March 4, 2020

A year ago I traveled to NYC for the last time, keeping a lunch appointment with a colleague. It was a beautiful day, spring was in the air and the forsythia was in bloom – bright yellow against a monochromatic backdrop. I snapped a few photos of the city that day. I selected one as my smart phone screen-saver, where it remained, for months, a relic of the ‘before times’.

On the upper west side, children still bounded out of school buses on the way to museum tours. On the surface, life was normal; but it wasn’t. The school children were wearing masks. I was wearing a mask. The streets were quieter. Central Park was empty. A security guard outside the restaurant offered hand sanitizer and then returned to a repetitious cleaning of surfaces. 

I walked 38 blocks instead of riding the subway. Being above ground seemed safer. I used stairwells instead of elevators. I stepped into one shop, but immediately left. There were mysteries in the air and social distancing was about to enter our vocabulary. I had read my share of apocalyptic novels.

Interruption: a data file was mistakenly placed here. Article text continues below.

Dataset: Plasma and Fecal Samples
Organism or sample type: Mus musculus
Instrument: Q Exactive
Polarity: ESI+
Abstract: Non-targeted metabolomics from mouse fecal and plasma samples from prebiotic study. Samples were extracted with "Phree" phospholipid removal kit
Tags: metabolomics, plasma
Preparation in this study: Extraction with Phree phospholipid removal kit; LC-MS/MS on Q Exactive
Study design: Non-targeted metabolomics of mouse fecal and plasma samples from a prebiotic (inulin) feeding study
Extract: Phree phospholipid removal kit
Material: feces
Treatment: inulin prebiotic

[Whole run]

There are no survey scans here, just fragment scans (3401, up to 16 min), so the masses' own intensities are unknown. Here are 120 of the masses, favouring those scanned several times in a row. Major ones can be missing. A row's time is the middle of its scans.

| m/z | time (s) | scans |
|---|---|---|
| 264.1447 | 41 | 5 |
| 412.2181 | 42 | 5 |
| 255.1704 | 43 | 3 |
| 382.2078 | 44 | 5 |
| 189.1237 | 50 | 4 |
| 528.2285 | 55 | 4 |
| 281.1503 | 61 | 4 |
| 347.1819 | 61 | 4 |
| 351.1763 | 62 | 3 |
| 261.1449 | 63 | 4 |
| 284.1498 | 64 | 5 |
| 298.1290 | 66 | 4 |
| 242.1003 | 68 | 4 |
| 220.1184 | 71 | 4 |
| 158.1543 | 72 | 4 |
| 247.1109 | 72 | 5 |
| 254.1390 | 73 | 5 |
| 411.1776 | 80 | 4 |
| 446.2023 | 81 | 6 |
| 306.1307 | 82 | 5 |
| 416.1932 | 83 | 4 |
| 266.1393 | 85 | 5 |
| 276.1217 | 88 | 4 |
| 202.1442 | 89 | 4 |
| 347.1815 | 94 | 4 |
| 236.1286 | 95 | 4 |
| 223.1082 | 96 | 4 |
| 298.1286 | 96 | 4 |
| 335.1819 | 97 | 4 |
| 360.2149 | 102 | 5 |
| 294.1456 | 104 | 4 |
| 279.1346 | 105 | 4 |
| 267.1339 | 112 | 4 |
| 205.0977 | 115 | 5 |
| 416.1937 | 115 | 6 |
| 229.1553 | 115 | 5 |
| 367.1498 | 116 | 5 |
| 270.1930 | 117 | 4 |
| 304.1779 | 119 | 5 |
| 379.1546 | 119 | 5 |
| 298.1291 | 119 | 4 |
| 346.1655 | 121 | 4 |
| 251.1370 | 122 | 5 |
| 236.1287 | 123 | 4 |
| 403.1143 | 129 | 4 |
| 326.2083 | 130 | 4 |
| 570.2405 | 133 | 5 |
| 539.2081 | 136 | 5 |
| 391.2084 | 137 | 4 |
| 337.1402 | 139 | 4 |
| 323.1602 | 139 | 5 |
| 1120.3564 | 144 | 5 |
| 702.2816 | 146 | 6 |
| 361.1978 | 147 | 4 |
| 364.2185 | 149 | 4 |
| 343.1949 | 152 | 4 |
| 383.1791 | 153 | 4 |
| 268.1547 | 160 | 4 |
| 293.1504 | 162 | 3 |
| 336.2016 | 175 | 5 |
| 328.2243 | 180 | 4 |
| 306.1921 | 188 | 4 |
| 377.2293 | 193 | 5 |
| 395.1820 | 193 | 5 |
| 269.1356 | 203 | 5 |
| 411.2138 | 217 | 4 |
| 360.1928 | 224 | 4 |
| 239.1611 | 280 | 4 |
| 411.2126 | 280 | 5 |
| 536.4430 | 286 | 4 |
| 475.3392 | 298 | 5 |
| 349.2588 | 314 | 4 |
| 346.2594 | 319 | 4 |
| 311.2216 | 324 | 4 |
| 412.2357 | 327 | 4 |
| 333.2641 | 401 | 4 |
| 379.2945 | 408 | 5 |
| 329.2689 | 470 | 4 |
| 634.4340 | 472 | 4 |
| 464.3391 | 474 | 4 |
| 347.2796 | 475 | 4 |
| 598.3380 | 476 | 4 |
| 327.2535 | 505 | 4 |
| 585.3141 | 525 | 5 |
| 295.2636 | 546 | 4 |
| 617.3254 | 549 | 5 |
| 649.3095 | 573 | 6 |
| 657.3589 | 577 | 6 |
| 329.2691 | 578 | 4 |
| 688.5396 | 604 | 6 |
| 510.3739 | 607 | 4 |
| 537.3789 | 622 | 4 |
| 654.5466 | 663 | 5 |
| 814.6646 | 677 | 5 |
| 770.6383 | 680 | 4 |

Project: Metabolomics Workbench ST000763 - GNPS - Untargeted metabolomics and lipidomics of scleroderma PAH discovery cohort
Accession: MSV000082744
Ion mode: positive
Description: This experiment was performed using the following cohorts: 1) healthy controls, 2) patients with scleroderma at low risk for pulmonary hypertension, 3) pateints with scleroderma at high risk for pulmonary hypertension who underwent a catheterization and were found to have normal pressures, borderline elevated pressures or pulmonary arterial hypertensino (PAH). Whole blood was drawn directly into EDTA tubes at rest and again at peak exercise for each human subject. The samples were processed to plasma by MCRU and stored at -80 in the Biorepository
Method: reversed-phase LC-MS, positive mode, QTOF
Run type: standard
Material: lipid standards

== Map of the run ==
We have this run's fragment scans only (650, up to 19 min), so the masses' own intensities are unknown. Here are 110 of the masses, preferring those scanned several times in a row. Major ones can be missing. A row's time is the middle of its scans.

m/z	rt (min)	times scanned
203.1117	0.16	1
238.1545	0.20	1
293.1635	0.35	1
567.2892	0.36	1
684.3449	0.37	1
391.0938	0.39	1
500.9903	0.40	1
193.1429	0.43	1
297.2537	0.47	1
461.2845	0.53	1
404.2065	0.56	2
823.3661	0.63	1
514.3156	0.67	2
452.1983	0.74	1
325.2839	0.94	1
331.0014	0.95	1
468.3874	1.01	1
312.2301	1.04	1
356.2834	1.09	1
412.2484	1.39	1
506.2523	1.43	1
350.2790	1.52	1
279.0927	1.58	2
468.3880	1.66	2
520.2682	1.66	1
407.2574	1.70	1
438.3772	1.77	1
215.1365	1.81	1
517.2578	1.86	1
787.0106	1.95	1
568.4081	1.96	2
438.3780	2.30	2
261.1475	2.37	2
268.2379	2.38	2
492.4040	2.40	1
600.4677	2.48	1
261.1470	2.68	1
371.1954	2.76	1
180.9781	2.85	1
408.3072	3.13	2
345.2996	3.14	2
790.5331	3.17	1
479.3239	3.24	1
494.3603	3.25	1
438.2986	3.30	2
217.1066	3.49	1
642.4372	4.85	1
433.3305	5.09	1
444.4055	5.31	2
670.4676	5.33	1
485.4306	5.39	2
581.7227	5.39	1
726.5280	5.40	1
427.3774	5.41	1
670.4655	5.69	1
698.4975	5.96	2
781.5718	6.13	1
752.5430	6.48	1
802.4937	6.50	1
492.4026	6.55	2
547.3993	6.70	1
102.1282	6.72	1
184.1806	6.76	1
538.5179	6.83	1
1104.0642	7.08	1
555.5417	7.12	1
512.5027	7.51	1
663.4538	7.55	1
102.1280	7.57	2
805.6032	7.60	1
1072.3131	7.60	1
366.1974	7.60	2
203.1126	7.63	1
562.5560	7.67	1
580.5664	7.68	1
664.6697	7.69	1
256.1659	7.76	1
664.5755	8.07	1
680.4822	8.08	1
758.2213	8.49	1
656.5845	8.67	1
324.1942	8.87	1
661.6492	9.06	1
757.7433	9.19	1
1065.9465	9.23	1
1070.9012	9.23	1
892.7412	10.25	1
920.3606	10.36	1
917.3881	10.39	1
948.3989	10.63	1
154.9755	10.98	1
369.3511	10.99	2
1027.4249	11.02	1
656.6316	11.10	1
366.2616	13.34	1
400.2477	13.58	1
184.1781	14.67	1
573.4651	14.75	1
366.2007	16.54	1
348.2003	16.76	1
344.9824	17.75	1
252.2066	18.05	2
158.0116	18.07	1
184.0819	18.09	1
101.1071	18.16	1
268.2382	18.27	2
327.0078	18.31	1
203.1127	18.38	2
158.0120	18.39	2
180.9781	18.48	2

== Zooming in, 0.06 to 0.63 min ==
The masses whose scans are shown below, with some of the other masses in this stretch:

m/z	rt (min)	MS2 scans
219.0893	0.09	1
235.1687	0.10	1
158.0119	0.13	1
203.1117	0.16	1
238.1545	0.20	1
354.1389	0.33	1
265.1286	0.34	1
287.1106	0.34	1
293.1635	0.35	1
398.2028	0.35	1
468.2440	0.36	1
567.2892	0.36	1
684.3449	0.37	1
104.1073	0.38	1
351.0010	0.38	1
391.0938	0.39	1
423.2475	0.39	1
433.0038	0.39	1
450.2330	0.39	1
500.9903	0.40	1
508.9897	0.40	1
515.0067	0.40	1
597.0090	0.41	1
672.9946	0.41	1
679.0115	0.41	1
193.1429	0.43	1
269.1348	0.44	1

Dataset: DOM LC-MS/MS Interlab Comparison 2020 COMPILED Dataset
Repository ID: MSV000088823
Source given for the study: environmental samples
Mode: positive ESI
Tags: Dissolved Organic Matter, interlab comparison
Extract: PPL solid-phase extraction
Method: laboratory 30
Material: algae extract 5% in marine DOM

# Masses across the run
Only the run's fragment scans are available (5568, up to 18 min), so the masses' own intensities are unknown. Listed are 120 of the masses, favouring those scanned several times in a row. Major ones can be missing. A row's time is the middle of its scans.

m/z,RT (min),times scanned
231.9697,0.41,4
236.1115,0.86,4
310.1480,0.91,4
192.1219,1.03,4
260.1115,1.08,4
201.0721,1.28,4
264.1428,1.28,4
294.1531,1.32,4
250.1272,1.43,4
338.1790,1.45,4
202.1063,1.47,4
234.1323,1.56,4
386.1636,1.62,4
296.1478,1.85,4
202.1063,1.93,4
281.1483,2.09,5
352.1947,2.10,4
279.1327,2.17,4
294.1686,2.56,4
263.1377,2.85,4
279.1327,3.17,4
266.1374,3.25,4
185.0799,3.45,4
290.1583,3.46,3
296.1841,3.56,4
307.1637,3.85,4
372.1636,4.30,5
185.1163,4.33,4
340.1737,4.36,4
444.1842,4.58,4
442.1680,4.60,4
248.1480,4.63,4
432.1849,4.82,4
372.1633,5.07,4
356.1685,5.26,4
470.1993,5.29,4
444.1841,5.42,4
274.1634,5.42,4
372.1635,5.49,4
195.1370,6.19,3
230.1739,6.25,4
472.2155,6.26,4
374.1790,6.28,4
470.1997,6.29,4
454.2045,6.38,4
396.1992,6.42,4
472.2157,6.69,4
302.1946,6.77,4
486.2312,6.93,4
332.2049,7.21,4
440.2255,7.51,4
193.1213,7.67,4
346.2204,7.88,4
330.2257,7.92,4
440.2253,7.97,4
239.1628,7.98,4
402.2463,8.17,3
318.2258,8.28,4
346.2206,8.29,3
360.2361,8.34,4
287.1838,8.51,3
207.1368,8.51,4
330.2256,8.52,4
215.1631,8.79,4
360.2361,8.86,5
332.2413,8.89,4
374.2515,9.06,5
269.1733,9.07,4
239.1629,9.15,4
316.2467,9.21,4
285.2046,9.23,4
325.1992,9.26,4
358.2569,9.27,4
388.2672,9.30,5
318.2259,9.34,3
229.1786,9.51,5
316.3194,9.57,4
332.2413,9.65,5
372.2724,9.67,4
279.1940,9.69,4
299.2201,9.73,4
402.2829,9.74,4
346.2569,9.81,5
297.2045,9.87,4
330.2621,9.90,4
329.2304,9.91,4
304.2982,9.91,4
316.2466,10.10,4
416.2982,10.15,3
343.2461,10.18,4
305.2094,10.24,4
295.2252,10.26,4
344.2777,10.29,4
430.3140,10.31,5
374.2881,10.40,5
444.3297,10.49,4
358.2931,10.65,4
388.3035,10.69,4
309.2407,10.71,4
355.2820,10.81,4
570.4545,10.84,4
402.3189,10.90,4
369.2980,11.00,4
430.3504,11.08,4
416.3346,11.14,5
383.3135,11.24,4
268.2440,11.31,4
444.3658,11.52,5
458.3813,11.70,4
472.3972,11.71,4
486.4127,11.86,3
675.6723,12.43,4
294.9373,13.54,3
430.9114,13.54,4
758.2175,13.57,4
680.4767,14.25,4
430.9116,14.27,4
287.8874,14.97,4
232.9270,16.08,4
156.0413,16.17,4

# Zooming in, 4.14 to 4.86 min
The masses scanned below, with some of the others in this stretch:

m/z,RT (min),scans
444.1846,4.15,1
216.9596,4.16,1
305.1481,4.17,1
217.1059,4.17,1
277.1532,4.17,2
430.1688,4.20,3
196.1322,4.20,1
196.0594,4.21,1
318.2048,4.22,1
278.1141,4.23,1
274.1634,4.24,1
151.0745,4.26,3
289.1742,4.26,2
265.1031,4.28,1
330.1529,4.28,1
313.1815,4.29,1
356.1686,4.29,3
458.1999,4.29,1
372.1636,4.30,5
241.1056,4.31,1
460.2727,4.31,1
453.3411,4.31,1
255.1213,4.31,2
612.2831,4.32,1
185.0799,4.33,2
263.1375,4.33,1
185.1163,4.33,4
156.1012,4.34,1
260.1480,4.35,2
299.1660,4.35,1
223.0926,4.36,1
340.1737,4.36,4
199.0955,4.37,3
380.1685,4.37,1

I watched a segment on the evening news where a doctor offered tips to stay safe. Following his directions, I had a supply of Kleenex in my pocket to use as my magic barrier when I opened a door. Those were the early days. But they’re not hard to recall. The fear has stamped a permanent record on my brain, totally accessible even after a full year has passed. Information was scarce and contradictory. Life was changing before my eyes, but the leadership narrative ran counter to reality. 

A year later, the security guard, waiter, diners, school children, docent, parking attendant, toll collector, news agent, retail store staff weave a vivid human GPS thread of that day. All part of a pre-pandemic collage of ‘New York moments’ on the edge. There was joy and laughter on March 4, 2020, a touchstone.

Today, March 4, 2021, more than 80 million doses of vaccine have been administered, reaching 15.9% of the total U.S. population. By May, there will be a sufficient supply for every American adult. What will work and workplace look like as we emerge?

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